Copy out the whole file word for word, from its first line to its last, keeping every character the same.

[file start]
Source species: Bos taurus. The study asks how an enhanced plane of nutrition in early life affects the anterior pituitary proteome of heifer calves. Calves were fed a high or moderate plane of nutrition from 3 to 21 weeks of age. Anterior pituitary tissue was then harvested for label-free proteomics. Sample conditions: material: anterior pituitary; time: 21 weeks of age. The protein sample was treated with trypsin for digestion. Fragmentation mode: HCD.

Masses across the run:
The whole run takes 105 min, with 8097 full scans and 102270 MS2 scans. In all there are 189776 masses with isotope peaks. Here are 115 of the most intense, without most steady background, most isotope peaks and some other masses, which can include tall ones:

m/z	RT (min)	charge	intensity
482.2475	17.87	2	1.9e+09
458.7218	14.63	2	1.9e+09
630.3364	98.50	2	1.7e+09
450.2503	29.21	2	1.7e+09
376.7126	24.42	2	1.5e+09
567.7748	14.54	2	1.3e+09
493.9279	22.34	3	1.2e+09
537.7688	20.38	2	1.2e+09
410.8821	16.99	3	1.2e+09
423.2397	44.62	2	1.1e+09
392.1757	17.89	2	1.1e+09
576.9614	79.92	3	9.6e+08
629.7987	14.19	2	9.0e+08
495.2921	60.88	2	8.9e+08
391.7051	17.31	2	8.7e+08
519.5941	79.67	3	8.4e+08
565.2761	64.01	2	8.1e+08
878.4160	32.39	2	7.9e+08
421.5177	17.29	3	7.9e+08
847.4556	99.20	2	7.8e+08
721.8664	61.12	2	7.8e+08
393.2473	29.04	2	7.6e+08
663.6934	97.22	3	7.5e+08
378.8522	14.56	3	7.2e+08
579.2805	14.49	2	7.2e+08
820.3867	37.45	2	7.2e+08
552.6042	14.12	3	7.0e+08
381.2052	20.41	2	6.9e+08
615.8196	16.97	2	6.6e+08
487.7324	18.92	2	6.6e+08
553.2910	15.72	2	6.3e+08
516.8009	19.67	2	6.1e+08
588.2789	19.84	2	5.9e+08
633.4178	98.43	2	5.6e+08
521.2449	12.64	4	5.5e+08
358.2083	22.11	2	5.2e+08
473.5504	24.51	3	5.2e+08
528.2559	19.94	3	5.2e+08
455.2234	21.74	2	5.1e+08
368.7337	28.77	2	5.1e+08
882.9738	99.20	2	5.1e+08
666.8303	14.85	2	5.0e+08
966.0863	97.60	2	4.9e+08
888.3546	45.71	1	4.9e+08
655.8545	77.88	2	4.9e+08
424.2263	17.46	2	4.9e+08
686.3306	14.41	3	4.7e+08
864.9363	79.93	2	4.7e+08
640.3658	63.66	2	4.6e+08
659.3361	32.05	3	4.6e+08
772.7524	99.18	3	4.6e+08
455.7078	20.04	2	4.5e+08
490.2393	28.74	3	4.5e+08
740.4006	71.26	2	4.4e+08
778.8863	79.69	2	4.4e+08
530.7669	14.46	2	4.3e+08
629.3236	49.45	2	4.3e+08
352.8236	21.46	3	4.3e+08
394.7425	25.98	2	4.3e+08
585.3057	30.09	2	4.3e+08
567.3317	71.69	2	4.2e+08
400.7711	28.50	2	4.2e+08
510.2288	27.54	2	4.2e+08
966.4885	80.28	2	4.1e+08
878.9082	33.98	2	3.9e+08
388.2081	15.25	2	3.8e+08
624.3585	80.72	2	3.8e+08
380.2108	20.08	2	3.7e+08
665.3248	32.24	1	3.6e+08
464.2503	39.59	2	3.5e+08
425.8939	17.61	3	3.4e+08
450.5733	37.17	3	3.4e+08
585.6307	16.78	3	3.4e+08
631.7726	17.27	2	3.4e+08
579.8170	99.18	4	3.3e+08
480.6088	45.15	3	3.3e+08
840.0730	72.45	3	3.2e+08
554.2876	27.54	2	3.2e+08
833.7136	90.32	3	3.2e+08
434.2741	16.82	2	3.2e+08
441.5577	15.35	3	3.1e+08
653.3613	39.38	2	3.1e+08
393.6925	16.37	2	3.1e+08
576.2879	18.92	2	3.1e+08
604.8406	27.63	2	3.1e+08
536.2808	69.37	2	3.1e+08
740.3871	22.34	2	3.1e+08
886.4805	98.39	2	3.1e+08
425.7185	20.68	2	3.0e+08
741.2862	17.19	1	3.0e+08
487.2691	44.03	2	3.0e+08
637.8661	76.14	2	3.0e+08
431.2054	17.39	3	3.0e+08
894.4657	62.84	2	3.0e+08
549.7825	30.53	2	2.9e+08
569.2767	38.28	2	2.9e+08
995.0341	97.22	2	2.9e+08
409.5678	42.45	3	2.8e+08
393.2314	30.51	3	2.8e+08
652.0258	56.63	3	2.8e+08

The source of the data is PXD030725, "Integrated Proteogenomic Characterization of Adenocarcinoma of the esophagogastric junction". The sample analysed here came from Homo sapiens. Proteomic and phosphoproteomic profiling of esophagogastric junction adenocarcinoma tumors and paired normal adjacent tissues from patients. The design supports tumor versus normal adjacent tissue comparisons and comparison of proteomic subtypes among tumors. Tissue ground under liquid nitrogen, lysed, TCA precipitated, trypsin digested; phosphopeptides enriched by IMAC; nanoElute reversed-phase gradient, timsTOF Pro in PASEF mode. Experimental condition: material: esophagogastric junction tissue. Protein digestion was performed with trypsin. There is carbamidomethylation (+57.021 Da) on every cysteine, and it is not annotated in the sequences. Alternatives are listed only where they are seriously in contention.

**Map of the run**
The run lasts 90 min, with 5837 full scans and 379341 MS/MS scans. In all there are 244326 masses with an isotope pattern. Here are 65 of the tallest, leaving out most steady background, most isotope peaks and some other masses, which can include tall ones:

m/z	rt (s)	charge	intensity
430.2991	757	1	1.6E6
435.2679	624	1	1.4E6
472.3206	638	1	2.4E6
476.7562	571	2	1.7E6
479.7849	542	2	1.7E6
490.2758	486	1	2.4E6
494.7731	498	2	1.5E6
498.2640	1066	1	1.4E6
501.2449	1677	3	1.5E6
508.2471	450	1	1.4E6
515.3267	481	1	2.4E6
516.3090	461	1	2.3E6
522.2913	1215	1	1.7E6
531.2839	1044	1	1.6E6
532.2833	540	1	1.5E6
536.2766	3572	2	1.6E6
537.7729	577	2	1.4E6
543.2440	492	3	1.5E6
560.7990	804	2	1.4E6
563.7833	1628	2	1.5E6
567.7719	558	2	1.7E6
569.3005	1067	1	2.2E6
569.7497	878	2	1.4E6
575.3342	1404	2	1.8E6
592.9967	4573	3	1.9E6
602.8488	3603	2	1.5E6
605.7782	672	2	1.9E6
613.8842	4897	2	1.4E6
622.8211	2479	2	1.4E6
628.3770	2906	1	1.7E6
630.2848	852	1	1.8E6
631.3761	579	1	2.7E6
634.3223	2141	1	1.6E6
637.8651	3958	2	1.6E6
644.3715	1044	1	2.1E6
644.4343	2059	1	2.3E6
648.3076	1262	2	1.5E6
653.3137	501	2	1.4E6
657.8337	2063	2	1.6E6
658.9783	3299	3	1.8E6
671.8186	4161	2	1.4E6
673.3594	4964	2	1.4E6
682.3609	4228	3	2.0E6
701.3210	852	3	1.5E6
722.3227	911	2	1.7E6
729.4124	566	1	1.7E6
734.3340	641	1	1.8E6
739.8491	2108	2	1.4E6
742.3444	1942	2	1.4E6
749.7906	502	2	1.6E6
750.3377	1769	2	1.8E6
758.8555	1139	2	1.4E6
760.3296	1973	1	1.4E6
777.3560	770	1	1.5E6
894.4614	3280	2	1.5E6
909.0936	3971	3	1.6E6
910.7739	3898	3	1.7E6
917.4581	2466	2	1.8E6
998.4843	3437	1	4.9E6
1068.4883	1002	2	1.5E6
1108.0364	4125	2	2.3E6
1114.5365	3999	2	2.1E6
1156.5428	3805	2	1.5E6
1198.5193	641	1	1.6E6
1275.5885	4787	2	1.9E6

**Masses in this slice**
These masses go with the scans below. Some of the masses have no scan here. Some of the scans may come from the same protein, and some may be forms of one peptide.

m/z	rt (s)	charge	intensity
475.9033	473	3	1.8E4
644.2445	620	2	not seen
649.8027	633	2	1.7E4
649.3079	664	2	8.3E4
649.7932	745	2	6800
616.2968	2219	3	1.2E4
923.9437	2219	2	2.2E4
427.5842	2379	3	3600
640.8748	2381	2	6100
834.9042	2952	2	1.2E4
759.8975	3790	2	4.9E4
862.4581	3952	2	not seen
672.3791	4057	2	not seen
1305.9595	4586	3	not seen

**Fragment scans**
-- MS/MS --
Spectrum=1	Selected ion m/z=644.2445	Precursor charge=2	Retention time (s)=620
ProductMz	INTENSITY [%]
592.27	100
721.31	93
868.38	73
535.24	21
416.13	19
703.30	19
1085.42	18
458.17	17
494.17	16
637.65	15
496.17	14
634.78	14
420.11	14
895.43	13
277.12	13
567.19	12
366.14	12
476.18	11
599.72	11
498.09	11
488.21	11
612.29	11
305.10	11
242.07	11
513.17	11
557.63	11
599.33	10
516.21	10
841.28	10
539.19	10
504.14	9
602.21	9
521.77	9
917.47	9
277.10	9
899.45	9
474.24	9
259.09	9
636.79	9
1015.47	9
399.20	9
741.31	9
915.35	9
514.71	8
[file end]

Source species: Bos taurus. The study asks how an enhanced plane of nutrition in early life affects the anterior pituitary proteome of heifer calves. Calves were fed a high or moderate plane of nutrition from 3 to 21 weeks of age. Anterior pituitary tissue was then harvested for label-free proteomics. Sample conditions: material: anterior pituitary; time: 21 weeks of age. The protein sample was treated with trypsin for digestion. Fragmentation mode: HCD.

Masses across the run:
The whole run takes 105 min, with 8097 full scans and 102270 MS2 scans. In all there are 189776 masses with isotope peaks. Here are 115 of the most intense, without most steady background, most isotope peaks and some other masses, which can include tall ones:

m/z	RT (min)	charge	intensity
482.2475	17.87	2	1.9e+09
458.7218	14.63	2	1.9e+09
630.3364	98.50	2	1.7e+09
450.2503	29.21	2	1.7e+09
376.7126	24.42	2	1.5e+09
567.7748	14.54	2	1.3e+09
493.9279	22.34	3	1.2e+09
537.7688	20.38	2	1.2e+09
410.8821	16.99	3	1.2e+09
423.2397	44.62	2	1.1e+09
392.1757	17.89	2	1.1e+09
576.9614	79.92	3	9.6e+08
629.7987	14.19	2	9.0e+08
495.2921	60.88	2	8.9e+08
391.7051	17.31	2	8.7e+08
519.5941	79.67	3	8.4e+08
565.2761	64.01	2	8.1e+08
878.4160	32.39	2	7.9e+08
421.5177	17.29	3	7.9e+08
847.4556	99.20	2	7.8e+08
721.8664	61.12	2	7.8e+08
393.2473	29.04	2	7.6e+08
663.6934	97.22	3	7.5e+08
378.8522	14.56	3	7.2e+08
579.2805	14.49	2	7.2e+08
820.3867	37.45	2	7.2e+08
552.6042	14.12	3	7.0e+08
381.2052	20.41	2	6.9e+08
615.8196	16.97	2	6.6e+08
487.7324	18.92	2	6.6e+08
553.2910	15.72	2	6.3e+08
516.8009	19.67	2	6.1e+08
588.2789	19.84	2	5.9e+08
633.4178	98.43	2	5.6e+08
521.2449	12.64	4	5.5e+08
358.2083	22.11	2	5.2e+08
473.5504	24.51	3	5.2e+08
528.2559	19.94	3	5.2e+08
455.2234	21.74	2	5.1e+08
368.7337	28.77	2	5.1e+08
882.9738	99.20	2	5.1e+08
666.8303	14.85	2	5.0e+08
966.0863	97.60	2	4.9e+08
888.3546	45.71	1	4.9e+08
655.8545	77.88	2	4.9e+08
424.2263	17.46	2	4.9e+08
686.3306	14.41	3	4.7e+08
864.9363	79.93	2	4.7e+08
640.3658	63.66	2	4.6e+08
659.3361	32.05	3	4.6e+08
772.7524	99.18	3	4.6e+08
455.7078	20.04	2	4.5e+08
490.2393	28.74	3	4.5e+08
740.4006	71.26	2	4.4e+08
778.8863	79.69	2	4.4e+08
530.7669	14.46	2	4.3e+08
629.3236	49.45	2	4.3e+08
352.8236	21.46	3	4.3e+08
394.7425	25.98	2	4.3e+08
585.3057	30.09	2	4.3e+08
567.3317	71.69	2	4.2e+08
400.7711	28.50	2	4.2e+08
510.2288	27.54	2	4.2e+08
966.4885	80.28	2	4.1e+08
878.9082	33.98	2	3.9e+08
388.2081	15.25	2	3.8e+08
624.3585	80.72	2	3.8e+08
380.2108	20.08	2	3.7e+08
665.3248	32.24	1	3.6e+08
464.2503	39.59	2	3.5e+08
425.8939	17.61	3	3.4e+08
450.5733	37.17	3	3.4e+08
585.6307	16.78	3	3.4e+08
631.7726	17.27	2	3.4e+08
579.8170	99.18	4	3.3e+08
480.6088	45.15	3	3.3e+08
840.0730	72.45	3	3.2e+08
554.2876	27.54	2	3.2e+08
833.7136	90.32	3	3.2e+08
434.2741	16.82	2	3.2e+08
441.5577	15.35	3	3.1e+08
653.3613	39.38	2	3.1e+08
393.6925	16.37	2	3.1e+08
576.2879	18.92	2	3.1e+08
604.8406	27.63	2	3.1e+08
536.2808	69.37	2	3.1e+08
740.3871	22.34	2	3.1e+08
886.4805	98.39	2	3.1e+08
425.7185	20.68	2	3.0e+08
741.2862	17.19	1	3.0e+08
487.2691	44.03	2	3.0e+08
637.8661	76.14	2	3.0e+08
431.2054	17.39	3	3.0e+08
894.4657	62.84	2	3.0e+08
549.7825	30.53	2	2.9e+08
569.2767	38.28	2	2.9e+08
995.0341	97.22	2	2.9e+08
409.5678	42.45	3	2.8e+08
393.2314	30.51	3	2.8e+08
652.0258	56.63	3	2.8e+08

The source of the data is PXD030725, "Integrated Proteogenomic Characterization of Adenocarcinoma of the esophagogastric junction". The sample analysed here came from Homo sapiens. Proteomic and phosphoproteomic profiling of esophagogastric junction adenocarcinoma tumors and paired normal adjacent tissues from patients. The design supports tumor versus normal adjacent tissue comparisons and comparison of proteomic subtypes among tumors. Tissue ground under liquid nitrogen, lysed, TCA precipitated, trypsin digested; phosphopeptides enriched by IMAC; nanoElute reversed-phase gradient, timsTOF Pro in PASEF mode. Experimental condition: material: esophagogastric junction tissue. Protein digestion was performed with trypsin. There is carbamidomethylation (+57.021 Da) on every cysteine, and it is not annotated in the sequences. Alternatives are listed only where they are seriously in contention.

**Map of the run**
The run lasts 90 min, with 5837 full scans and 379341 MS/MS scans. In all there are 244326 masses with an isotope pattern. Here are 65 of the tallest, leaving out most steady background, most isotope peaks and some other masses, which can include tall ones:

m/z	rt (s)	charge	intensity
430.2991	757	1	1.6E6
435.2679	624	1	1.4E6
472.3206	638	1	2.4E6
476.7562	571	2	1.7E6
479.7849	542	2	1.7E6
490.2758	486	1	2.4E6
494.7731	498	2	1.5E6
498.2640	1066	1	1.4E6
501.2449	1677	3	1.5E6
508.2471	450	1	1.4E6
515.3267	481	1	2.4E6
516.3090	461	1	2.3E6
522.2913	1215	1	1.7E6
531.2839	1044	1	1.6E6
532.2833	540	1	1.5E6
536.2766	3572	2	1.6E6
537.7729	577	2	1.4E6
543.2440	492	3	1.5E6
560.7990	804	2	1.4E6
563.7833	1628	2	1.5E6
567.7719	558	2	1.7E6
569.3005	1067	1	2.2E6
569.7497	878	2	1.4E6
575.3342	1404	2	1.8E6
592.9967	4573	3	1.9E6
602.8488	3603	2	1.5E6
605.7782	672	2	1.9E6
613.8842	4897	2	1.4E6
622.8211	2479	2	1.4E6
628.3770	2906	1	1.7E6
630.2848	852	1	1.8E6
631.3761	579	1	2.7E6
634.3223	2141	1	1.6E6
637.8651	3958	2	1.6E6
644.3715	1044	1	2.1E6
644.4343	2059	1	2.3E6
648.3076	1262	2	1.5E6
653.3137	501	2	1.4E6
657.8337	2063	2	1.6E6
658.9783	3299	3	1.8E6
671.8186	4161	2	1.4E6
673.3594	4964	2	1.4E6
682.3609	4228	3	2.0E6
701.3210	852	3	1.5E6
722.3227	911	2	1.7E6
729.4124	566	1	1.7E6
734.3340	641	1	1.8E6
739.8491	2108	2	1.4E6
742.3444	1942	2	1.4E6
749.7906	502	2	1.6E6
750.3377	1769	2	1.8E6
758.8555	1139	2	1.4E6
760.3296	1973	1	1.4E6
777.3560	770	1	1.5E6
894.4614	3280	2	1.5E6
909.0936	3971	3	1.6E6
910.7739	3898	3	1.7E6
917.4581	2466	2	1.8E6
998.4843	3437	1	4.9E6
1068.4883	1002	2	1.5E6
1108.0364	4125	2	2.3E6
1114.5365	3999	2	2.1E6
1156.5428	3805	2	1.5E6
1198.5193	641	1	1.6E6
1275.5885	4787	2	1.9E6

**Masses in this slice**
These masses go with the scans below. Some of the masses have no scan here. Some of the scans may come from the same protein, and some may be forms of one peptide.

m/z	rt (s)	charge	intensity
475.9033	473	3	1.8E4
644.2445	620	2	not seen
649.8027	633	2	1.7E4
649.3079	664	2	8.3E4
649.7932	745	2	6800
616.2968	2219	3	1.2E4
923.9437	2219	2	2.2E4
427.5842	2379	3	3600
640.8748	2381	2	6100
834.9042	2952	2	1.2E4
759.8975	3790	2	4.9E4
862.4581	3952	2	not seen
672.3791	4057	2	not seen
1305.9595	4586	3	not seen

**Fragment scans**
-- MS/MS --
Spectrum=1	Selected ion m/z=644.2445	Precursor charge=2	Retention time (s)=620
ProductMz	INTENSITY [%]
592.27	100
721.31	93
868.38	73
535.24	21
416.13	19
703.30	19
1085.42	18
458.17	17
494.17	16
637.65	15
496.17	14
634.78	14
420.11	14
895.43	13
277.12	13
567.19	12
366.14	12
476.18	11
599.72	11
498.09	11
488.21	11
612.29	11
305.10	11
242.07	11
513.17	11
557.63	11
599.33	10
516.21	10
841.28	10
539.19	10
504.14	9
602.21	9
521.77	9
917.47	9
277.10	9
899.45	9
474.24	9
259.09	9
636.79	9
1015.47	9
399.20	9
741.31	9
915.35	9
514.71	8